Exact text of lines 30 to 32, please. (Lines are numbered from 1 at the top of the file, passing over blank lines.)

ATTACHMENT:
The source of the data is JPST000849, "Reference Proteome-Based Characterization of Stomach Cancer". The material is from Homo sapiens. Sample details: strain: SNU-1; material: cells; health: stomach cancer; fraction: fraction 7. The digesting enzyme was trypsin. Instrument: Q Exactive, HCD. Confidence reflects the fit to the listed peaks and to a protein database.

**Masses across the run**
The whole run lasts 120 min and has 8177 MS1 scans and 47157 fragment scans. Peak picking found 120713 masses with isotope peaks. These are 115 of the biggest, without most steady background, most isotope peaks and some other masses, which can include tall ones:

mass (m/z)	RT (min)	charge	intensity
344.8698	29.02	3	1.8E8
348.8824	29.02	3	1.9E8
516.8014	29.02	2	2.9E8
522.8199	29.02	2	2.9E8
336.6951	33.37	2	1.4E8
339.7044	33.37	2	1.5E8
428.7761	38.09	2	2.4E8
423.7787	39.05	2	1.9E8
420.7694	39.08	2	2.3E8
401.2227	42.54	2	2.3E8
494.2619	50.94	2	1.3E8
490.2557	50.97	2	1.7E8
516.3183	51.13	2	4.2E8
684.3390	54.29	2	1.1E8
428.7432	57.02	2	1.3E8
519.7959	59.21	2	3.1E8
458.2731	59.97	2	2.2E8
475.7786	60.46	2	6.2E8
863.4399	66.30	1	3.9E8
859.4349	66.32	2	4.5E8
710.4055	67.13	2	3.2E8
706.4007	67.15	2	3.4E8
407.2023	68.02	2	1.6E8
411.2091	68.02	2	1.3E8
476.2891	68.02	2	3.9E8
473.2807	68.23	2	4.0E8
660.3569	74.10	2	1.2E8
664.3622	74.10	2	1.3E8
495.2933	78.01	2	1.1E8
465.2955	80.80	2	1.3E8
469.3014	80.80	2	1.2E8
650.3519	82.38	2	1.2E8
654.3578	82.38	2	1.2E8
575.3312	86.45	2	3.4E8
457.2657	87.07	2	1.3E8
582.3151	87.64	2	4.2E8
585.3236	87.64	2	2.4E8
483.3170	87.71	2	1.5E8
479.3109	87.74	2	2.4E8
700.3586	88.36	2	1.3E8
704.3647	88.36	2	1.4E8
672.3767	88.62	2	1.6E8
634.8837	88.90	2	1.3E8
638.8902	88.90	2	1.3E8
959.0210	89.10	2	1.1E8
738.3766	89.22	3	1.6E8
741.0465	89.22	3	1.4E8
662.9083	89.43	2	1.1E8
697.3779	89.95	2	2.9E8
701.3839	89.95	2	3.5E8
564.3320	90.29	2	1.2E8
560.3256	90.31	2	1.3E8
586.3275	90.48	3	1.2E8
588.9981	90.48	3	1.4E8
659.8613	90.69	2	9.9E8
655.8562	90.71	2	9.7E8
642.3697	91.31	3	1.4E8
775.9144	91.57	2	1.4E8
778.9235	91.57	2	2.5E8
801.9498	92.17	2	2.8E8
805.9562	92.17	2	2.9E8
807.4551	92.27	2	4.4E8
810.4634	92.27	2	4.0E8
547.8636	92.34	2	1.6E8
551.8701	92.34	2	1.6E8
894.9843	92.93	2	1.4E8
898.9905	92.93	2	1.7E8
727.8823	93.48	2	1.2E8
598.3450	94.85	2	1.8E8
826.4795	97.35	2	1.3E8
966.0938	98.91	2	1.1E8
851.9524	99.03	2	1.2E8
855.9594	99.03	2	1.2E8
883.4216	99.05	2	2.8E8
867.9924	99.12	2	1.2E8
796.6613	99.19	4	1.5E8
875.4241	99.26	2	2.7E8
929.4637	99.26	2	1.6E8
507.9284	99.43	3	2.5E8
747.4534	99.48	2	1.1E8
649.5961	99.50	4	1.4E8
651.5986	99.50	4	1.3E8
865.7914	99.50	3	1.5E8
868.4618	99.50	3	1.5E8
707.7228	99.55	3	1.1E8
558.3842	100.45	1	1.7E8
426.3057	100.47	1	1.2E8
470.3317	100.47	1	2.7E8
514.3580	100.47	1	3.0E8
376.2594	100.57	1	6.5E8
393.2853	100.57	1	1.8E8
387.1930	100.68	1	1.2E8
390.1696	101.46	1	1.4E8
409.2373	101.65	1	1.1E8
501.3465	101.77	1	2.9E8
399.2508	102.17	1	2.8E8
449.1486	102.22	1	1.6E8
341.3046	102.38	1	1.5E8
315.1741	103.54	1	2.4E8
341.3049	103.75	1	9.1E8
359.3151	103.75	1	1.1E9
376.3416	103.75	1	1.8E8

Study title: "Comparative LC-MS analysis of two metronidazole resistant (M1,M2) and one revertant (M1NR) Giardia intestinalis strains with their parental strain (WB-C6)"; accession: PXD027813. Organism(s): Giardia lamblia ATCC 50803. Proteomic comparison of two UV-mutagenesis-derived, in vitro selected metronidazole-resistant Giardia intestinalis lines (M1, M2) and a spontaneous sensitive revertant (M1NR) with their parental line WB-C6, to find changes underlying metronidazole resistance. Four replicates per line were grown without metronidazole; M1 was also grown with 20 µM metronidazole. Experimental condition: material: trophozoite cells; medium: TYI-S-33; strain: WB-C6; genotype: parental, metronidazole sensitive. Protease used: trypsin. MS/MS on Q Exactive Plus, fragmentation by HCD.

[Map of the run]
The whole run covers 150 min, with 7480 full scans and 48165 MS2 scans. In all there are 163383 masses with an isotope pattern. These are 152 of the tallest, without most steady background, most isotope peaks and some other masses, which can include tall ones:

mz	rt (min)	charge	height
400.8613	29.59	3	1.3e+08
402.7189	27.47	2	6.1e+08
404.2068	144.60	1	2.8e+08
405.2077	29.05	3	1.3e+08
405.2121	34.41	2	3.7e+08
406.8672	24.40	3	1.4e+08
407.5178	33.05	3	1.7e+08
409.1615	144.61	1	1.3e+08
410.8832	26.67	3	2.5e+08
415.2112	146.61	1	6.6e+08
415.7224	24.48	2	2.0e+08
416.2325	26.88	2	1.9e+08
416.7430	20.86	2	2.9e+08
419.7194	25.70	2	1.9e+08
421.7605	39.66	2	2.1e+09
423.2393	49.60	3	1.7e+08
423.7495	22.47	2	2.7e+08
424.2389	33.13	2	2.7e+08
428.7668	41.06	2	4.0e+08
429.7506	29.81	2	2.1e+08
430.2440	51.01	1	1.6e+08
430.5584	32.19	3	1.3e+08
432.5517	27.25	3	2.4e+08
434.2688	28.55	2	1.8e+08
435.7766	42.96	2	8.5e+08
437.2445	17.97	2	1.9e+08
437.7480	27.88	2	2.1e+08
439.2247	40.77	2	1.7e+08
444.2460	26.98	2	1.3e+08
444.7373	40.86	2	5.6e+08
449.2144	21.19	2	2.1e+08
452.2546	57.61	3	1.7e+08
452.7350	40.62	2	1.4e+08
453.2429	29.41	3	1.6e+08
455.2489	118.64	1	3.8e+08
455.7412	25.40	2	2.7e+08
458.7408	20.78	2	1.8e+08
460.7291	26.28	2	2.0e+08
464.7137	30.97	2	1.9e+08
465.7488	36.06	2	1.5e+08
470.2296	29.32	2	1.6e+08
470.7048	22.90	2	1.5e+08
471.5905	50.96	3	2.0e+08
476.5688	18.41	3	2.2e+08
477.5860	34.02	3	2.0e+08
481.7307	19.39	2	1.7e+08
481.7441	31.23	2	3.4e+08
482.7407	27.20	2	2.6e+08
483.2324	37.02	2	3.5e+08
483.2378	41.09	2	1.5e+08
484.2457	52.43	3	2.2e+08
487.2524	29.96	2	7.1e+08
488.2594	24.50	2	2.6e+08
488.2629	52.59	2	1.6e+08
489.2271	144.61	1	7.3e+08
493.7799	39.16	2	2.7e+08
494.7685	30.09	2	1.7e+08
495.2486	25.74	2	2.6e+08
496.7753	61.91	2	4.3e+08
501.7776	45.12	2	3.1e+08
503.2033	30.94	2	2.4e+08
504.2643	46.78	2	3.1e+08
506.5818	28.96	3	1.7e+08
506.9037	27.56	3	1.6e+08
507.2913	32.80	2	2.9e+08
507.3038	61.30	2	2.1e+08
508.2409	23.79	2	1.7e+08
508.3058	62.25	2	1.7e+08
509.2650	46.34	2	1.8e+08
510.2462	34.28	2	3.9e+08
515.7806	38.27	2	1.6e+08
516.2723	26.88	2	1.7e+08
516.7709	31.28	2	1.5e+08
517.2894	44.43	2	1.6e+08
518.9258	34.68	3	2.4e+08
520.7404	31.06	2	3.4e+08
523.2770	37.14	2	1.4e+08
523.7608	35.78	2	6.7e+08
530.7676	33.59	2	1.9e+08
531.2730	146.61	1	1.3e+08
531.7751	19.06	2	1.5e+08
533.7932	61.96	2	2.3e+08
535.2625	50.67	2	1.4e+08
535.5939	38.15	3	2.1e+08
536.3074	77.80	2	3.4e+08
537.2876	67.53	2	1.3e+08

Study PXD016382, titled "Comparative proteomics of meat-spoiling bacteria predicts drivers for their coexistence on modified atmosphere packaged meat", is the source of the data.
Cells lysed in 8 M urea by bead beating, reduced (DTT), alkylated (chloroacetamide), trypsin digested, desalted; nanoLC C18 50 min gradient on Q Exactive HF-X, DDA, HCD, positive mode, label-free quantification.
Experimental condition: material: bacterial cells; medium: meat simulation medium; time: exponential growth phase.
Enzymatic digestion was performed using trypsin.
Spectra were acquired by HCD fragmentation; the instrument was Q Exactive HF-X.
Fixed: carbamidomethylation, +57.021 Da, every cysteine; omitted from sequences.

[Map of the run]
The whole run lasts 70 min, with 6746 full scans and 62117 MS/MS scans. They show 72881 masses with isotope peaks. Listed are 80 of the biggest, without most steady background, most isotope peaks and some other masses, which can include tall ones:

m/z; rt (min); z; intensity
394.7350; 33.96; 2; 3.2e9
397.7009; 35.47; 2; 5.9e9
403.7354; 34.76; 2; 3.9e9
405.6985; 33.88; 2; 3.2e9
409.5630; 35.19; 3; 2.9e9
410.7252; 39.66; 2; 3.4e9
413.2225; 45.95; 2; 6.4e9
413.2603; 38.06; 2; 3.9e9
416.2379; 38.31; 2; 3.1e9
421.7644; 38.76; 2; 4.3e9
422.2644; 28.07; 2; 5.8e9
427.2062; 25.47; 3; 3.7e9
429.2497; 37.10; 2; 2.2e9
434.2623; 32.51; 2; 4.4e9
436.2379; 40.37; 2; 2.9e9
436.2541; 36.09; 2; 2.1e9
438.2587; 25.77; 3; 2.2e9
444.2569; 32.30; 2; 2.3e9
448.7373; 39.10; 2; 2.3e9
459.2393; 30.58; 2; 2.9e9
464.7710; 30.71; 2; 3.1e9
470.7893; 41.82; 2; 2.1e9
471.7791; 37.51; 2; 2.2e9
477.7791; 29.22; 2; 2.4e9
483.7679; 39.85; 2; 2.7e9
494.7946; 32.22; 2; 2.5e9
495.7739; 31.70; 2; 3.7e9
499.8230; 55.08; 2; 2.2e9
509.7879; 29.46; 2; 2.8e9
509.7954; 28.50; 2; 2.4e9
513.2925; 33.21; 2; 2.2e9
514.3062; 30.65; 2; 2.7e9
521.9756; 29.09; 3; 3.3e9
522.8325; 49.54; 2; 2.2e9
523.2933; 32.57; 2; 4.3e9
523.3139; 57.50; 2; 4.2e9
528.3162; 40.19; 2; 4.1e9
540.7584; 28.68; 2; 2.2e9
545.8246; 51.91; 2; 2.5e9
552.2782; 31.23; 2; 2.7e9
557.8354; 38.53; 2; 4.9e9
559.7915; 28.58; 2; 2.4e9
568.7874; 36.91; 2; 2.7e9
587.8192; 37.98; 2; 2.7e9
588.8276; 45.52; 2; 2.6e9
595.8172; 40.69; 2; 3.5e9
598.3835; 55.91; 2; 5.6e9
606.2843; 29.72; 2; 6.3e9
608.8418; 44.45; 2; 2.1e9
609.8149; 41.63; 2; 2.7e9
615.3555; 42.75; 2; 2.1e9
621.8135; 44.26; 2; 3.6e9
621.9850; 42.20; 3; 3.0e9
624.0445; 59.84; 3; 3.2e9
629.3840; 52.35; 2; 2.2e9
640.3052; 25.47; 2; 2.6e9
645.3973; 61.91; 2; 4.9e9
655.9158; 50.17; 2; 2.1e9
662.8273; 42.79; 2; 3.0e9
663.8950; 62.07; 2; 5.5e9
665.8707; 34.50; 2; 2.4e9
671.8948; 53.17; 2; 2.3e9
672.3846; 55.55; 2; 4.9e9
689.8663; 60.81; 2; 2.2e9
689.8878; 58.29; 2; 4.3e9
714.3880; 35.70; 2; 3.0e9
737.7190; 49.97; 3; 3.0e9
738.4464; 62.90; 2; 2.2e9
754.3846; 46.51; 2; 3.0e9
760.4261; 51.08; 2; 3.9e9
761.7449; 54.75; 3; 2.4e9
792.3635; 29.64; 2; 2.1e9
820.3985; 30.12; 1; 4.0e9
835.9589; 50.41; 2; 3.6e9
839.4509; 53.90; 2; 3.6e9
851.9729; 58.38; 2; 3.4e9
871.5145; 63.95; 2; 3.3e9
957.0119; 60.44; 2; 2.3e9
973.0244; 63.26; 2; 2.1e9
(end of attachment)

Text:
473.2807	68.23	2	4.0E8
660.3569	74.10	2	1.2E8
664.3622	74.10	2	1.3E8